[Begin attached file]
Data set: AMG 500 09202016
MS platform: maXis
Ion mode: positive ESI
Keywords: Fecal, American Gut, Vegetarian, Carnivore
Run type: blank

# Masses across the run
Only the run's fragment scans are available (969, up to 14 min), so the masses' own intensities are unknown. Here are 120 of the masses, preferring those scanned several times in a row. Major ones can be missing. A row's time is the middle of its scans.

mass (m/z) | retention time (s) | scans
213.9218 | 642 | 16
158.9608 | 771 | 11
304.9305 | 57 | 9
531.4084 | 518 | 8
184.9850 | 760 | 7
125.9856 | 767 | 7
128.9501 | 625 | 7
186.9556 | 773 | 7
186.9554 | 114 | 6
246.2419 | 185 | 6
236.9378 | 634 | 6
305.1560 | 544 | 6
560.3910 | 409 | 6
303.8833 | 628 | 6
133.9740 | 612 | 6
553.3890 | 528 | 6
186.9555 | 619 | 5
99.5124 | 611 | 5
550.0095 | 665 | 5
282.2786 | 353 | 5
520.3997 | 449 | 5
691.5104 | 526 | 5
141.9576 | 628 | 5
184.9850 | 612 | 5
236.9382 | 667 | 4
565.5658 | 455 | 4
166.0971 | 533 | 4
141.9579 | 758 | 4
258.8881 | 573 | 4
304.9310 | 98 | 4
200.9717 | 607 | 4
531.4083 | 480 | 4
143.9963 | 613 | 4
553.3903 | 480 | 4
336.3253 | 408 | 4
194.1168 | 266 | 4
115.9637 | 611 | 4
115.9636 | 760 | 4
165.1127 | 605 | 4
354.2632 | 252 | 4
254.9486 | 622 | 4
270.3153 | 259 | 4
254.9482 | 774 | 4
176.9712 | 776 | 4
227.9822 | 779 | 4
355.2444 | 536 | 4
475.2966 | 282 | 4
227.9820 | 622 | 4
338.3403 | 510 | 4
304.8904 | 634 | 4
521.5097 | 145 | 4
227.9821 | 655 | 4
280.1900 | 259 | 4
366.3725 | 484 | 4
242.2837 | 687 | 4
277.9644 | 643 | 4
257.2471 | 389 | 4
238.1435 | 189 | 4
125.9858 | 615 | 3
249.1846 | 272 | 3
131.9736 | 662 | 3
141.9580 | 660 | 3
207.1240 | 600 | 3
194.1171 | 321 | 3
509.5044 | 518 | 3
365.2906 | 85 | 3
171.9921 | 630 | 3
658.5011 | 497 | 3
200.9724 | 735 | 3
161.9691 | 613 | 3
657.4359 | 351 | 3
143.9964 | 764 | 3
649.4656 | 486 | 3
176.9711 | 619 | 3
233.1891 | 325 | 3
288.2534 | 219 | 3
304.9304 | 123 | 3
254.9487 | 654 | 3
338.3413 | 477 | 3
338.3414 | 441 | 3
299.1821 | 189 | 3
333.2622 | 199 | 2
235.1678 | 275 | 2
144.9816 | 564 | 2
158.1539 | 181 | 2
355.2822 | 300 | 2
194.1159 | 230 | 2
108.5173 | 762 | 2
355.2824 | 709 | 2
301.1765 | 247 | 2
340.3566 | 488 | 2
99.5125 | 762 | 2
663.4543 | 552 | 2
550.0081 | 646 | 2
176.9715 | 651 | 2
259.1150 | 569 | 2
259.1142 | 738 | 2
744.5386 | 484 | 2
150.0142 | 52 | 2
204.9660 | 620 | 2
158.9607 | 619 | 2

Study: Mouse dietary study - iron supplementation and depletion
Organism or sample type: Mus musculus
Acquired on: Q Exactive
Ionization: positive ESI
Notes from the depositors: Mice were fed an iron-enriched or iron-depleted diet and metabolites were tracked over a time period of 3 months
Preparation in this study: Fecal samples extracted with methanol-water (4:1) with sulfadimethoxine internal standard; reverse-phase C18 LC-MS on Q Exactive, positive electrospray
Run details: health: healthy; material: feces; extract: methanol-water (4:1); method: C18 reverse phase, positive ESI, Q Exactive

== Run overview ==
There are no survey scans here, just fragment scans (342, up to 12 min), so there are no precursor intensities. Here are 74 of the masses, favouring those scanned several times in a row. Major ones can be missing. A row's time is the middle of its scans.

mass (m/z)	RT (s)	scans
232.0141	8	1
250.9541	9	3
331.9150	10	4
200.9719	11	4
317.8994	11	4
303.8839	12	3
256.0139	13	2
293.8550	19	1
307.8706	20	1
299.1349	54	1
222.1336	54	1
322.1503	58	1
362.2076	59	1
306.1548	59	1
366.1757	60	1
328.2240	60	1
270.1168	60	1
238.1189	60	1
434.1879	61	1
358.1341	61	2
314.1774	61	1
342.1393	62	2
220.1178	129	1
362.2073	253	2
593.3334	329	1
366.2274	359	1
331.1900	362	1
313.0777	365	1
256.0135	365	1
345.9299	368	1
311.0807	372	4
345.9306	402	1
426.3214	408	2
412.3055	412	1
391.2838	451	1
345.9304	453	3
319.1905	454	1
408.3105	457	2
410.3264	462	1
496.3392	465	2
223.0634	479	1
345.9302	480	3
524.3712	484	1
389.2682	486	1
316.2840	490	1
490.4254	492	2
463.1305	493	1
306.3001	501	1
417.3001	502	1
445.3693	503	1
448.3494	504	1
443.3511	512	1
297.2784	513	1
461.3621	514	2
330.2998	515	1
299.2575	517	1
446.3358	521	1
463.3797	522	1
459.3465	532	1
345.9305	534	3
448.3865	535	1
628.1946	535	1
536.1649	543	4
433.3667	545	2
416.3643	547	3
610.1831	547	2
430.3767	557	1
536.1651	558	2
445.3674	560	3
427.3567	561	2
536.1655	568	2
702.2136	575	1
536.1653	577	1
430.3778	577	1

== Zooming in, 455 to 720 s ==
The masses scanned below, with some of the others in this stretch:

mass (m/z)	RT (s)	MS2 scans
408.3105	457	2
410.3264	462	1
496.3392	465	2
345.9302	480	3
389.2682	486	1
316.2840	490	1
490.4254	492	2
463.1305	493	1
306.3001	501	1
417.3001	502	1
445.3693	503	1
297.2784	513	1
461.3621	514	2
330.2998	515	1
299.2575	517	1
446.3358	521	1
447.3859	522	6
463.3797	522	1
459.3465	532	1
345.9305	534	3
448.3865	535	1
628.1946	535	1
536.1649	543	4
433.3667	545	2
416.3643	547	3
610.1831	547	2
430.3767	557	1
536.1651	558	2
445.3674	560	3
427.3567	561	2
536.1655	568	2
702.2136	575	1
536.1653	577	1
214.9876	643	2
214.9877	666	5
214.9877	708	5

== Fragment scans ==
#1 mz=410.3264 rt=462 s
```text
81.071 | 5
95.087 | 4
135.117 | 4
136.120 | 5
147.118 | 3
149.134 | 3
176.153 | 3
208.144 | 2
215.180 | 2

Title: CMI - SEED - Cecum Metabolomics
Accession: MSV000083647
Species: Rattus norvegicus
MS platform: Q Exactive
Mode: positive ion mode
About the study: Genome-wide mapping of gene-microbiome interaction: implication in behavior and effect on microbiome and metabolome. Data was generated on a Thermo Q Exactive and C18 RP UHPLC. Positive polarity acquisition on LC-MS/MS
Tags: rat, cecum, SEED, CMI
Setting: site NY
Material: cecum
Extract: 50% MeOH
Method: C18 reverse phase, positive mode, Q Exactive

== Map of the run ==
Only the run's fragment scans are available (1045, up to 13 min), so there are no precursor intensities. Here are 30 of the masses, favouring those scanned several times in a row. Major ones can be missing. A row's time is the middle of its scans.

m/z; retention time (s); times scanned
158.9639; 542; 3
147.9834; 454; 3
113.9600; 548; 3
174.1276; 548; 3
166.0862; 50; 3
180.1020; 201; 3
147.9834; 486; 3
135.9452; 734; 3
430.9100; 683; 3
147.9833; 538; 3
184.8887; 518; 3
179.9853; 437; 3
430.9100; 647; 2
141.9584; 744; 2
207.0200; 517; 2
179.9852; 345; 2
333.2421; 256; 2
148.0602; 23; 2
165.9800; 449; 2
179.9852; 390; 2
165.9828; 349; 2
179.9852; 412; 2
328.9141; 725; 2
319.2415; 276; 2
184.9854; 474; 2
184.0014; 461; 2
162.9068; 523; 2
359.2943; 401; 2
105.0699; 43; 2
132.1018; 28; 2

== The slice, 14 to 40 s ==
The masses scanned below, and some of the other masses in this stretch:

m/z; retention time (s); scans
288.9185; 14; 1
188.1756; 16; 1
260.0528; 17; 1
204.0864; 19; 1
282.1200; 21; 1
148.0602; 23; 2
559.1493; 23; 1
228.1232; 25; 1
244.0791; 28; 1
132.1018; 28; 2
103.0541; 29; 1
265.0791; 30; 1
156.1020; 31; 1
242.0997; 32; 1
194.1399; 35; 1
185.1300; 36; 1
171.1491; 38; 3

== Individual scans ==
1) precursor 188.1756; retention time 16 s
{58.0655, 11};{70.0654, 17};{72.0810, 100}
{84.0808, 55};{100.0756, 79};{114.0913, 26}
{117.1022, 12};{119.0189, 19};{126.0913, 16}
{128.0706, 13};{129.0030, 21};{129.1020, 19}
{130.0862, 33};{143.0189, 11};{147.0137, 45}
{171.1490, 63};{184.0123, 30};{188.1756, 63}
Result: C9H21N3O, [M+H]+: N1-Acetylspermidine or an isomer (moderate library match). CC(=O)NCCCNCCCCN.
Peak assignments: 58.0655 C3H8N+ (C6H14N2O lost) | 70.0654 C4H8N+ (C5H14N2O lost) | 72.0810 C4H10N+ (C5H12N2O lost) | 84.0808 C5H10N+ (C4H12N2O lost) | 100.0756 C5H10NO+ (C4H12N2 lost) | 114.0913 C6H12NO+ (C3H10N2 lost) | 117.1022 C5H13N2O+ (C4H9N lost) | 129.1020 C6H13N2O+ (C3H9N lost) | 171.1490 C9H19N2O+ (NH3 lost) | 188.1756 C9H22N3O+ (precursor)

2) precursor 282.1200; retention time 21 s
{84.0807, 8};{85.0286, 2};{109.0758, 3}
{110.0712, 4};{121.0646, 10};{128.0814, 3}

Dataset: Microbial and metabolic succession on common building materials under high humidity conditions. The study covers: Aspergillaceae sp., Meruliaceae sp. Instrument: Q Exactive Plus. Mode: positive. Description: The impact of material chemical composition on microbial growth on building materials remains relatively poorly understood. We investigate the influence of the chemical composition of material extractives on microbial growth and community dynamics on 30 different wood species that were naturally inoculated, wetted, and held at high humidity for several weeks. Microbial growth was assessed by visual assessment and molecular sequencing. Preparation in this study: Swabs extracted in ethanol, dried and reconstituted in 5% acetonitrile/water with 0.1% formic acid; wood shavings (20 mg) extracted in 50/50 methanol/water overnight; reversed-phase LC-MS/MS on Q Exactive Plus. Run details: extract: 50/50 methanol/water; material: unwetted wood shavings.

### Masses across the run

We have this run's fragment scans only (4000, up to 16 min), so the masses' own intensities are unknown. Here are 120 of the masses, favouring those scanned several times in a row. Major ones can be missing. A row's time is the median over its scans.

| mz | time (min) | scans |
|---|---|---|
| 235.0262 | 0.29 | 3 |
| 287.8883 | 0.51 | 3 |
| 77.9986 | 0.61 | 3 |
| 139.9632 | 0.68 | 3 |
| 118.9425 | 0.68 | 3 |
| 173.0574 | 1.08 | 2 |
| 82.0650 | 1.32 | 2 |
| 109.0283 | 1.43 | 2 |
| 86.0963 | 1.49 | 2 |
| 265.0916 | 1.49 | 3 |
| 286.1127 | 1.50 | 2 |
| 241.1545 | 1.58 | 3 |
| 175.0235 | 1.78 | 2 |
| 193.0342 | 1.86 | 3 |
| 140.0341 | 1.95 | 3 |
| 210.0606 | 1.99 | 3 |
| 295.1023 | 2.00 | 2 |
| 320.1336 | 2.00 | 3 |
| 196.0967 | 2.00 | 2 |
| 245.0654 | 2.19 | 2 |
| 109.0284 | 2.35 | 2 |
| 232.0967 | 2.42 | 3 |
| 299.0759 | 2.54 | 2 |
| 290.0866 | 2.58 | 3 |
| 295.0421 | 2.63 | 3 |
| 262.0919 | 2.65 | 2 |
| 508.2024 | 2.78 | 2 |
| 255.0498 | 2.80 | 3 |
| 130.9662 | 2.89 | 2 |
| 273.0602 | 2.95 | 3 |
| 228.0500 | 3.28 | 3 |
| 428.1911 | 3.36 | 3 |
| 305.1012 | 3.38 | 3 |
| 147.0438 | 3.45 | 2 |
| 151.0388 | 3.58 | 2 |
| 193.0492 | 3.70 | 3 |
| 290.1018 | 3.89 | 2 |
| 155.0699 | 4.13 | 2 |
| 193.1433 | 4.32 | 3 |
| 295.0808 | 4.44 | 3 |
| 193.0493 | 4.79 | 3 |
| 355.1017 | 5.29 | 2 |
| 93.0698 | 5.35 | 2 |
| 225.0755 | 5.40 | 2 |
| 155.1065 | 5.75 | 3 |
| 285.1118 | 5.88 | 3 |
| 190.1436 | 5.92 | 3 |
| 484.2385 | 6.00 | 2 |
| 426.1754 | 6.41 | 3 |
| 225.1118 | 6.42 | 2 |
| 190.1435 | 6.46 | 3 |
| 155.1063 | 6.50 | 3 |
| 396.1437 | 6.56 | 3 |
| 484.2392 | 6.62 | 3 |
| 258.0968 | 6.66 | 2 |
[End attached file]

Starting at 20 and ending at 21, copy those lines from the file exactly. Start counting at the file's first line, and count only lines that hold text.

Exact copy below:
305.1560 | 544 | 6
560.3910 | 409 | 6